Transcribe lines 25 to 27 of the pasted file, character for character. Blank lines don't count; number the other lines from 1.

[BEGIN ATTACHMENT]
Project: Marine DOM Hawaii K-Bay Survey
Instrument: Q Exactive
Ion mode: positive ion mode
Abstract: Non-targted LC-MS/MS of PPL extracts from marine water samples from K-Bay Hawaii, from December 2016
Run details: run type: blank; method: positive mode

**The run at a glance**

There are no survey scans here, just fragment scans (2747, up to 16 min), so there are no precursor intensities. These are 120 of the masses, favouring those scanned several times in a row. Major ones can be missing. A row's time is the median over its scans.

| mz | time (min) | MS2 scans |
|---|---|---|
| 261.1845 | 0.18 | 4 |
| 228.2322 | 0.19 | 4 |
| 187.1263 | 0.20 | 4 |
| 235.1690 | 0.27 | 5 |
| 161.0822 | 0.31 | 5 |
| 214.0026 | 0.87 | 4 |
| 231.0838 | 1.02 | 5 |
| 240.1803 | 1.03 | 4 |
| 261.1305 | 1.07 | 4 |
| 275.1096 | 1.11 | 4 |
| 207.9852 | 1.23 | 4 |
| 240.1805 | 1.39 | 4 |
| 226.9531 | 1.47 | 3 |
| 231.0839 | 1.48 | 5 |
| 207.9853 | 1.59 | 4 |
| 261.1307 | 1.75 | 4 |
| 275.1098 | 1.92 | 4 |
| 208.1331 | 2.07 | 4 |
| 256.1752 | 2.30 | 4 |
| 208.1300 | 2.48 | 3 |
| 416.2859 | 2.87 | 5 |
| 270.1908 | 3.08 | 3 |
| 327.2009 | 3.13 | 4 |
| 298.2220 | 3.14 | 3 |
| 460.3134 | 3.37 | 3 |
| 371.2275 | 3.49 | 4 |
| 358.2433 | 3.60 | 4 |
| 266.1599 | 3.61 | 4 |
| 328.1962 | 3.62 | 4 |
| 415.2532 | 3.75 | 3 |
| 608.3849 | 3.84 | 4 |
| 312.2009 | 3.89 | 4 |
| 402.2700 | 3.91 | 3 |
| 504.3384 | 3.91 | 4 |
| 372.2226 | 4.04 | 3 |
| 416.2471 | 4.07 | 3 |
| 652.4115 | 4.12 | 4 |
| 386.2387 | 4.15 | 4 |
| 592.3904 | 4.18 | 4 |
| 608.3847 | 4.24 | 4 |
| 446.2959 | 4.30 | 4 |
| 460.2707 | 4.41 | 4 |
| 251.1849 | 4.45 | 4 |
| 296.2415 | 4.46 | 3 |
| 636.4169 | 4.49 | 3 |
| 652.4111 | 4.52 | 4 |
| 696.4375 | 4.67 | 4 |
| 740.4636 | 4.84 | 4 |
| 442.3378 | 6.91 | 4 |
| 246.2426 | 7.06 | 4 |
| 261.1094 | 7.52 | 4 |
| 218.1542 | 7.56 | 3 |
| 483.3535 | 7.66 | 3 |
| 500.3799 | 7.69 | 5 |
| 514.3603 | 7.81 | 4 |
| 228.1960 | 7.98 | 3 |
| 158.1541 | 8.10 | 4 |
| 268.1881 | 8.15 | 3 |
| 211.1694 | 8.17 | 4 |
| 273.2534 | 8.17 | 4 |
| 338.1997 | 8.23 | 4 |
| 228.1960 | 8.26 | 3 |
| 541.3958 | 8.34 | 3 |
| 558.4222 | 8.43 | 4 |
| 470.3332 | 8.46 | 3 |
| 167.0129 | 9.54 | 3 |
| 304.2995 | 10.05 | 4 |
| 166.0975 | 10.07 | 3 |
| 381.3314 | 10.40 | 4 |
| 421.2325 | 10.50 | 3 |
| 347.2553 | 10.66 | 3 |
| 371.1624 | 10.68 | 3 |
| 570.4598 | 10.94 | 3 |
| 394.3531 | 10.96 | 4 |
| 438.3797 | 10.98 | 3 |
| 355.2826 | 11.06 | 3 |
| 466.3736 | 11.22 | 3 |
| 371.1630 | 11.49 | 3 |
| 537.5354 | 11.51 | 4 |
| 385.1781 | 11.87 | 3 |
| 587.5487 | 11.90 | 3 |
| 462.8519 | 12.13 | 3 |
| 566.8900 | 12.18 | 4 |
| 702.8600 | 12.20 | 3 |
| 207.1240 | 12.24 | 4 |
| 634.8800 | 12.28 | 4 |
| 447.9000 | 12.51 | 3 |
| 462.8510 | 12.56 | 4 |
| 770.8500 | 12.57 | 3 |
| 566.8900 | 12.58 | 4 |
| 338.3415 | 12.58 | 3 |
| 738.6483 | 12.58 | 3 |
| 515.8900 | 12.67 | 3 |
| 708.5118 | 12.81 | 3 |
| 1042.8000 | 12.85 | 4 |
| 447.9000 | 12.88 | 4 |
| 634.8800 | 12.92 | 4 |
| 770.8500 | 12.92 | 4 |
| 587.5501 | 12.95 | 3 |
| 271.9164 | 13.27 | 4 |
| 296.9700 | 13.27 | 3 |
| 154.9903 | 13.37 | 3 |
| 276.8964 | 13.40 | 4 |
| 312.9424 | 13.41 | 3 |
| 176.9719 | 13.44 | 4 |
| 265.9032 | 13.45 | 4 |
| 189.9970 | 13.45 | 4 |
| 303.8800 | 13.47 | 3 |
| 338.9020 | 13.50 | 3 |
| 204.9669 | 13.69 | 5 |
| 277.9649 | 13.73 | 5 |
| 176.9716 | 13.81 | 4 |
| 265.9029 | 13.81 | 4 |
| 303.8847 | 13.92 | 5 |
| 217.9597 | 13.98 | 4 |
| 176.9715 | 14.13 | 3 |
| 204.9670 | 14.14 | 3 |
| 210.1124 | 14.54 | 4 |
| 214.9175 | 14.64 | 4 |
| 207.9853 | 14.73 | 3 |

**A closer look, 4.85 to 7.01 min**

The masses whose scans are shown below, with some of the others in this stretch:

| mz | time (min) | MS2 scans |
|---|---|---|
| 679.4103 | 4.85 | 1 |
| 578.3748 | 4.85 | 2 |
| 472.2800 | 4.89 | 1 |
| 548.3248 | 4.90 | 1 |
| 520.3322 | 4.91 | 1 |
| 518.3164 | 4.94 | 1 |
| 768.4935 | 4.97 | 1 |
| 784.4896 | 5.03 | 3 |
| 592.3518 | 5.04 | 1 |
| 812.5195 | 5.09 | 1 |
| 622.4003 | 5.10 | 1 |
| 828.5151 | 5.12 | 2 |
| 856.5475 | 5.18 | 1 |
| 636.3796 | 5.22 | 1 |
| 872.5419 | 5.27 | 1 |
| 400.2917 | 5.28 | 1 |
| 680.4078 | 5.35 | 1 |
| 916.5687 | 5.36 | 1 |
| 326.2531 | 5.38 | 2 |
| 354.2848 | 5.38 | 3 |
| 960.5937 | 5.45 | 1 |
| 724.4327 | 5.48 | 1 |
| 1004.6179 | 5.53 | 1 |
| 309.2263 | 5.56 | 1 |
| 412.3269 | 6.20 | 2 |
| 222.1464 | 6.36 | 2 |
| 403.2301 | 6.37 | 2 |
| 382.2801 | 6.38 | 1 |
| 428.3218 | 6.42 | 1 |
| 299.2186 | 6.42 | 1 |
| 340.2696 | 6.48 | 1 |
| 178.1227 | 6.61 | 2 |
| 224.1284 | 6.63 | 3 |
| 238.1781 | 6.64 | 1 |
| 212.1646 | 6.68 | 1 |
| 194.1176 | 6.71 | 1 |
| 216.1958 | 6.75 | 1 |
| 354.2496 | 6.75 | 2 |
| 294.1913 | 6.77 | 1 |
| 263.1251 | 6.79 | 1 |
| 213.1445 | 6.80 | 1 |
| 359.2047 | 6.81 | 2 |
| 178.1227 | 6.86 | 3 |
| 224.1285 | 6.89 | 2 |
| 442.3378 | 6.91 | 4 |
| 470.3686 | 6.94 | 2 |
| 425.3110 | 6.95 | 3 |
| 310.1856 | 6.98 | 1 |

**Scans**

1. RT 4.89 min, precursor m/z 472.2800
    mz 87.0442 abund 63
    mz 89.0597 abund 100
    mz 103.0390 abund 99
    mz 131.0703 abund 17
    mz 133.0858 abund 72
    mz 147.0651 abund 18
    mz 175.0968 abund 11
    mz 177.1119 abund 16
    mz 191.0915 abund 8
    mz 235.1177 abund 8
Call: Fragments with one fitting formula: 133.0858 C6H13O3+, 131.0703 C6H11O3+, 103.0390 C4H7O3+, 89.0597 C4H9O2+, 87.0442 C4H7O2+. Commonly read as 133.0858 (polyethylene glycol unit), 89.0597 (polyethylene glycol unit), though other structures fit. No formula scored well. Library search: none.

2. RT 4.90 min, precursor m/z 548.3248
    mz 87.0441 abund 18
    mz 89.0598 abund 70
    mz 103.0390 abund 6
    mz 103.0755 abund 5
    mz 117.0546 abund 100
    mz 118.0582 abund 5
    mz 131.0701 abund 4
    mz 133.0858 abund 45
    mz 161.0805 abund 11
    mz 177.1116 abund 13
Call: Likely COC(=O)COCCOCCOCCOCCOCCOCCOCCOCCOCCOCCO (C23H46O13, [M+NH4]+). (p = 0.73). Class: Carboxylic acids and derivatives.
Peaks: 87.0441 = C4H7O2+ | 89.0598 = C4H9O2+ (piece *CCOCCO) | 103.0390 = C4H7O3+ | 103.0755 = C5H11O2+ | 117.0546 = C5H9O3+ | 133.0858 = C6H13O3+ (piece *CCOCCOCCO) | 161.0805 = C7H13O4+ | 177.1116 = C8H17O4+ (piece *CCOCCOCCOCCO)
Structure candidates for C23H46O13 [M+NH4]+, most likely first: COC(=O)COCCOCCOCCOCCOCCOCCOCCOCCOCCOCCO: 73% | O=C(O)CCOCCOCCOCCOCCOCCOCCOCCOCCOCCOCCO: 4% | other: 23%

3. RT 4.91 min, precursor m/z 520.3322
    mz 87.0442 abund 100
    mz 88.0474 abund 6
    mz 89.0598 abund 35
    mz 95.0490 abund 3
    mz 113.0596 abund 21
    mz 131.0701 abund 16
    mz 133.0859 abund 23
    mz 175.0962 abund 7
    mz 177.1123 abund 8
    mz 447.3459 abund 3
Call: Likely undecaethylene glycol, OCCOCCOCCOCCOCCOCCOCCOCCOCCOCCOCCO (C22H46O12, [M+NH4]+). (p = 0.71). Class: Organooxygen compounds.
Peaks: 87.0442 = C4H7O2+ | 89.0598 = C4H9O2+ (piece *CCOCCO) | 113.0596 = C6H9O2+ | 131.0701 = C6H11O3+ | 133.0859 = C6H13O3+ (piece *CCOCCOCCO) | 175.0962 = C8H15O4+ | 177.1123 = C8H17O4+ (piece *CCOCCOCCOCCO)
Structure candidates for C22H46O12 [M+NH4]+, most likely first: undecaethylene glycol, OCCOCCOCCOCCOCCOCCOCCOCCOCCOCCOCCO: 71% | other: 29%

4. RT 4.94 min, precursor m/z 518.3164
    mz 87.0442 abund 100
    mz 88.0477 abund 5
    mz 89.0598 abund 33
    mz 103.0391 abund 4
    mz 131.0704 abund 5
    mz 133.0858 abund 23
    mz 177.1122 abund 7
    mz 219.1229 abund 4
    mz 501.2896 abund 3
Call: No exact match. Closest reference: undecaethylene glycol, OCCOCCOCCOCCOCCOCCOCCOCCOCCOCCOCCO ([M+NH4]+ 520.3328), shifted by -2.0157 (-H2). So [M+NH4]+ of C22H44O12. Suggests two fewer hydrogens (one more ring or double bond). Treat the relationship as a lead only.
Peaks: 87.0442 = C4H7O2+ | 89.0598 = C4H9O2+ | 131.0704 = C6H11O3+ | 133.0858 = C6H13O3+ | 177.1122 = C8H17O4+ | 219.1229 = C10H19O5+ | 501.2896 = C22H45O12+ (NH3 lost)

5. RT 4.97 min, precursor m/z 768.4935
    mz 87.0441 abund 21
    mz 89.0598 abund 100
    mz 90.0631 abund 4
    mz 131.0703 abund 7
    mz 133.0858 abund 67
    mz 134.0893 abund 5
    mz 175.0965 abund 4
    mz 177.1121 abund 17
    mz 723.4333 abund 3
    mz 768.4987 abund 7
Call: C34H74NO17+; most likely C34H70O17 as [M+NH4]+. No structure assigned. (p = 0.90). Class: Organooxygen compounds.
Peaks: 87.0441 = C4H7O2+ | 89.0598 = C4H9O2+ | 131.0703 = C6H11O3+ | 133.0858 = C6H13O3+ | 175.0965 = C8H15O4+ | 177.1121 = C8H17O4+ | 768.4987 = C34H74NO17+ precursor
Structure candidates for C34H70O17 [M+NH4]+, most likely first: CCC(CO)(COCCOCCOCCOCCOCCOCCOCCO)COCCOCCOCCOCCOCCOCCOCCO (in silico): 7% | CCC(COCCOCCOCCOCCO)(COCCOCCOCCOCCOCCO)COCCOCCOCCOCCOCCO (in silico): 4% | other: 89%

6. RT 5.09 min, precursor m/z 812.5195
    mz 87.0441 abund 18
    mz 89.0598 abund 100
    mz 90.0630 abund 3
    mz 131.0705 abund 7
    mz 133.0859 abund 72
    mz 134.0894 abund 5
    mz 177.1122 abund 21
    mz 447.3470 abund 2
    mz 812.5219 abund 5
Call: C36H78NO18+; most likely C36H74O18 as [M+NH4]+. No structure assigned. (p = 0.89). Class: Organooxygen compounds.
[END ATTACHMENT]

| 261.1307 | 1.75 | 4 |
| 275.1098 | 1.92 | 4 |
| 208.1331 | 2.07 | 4 |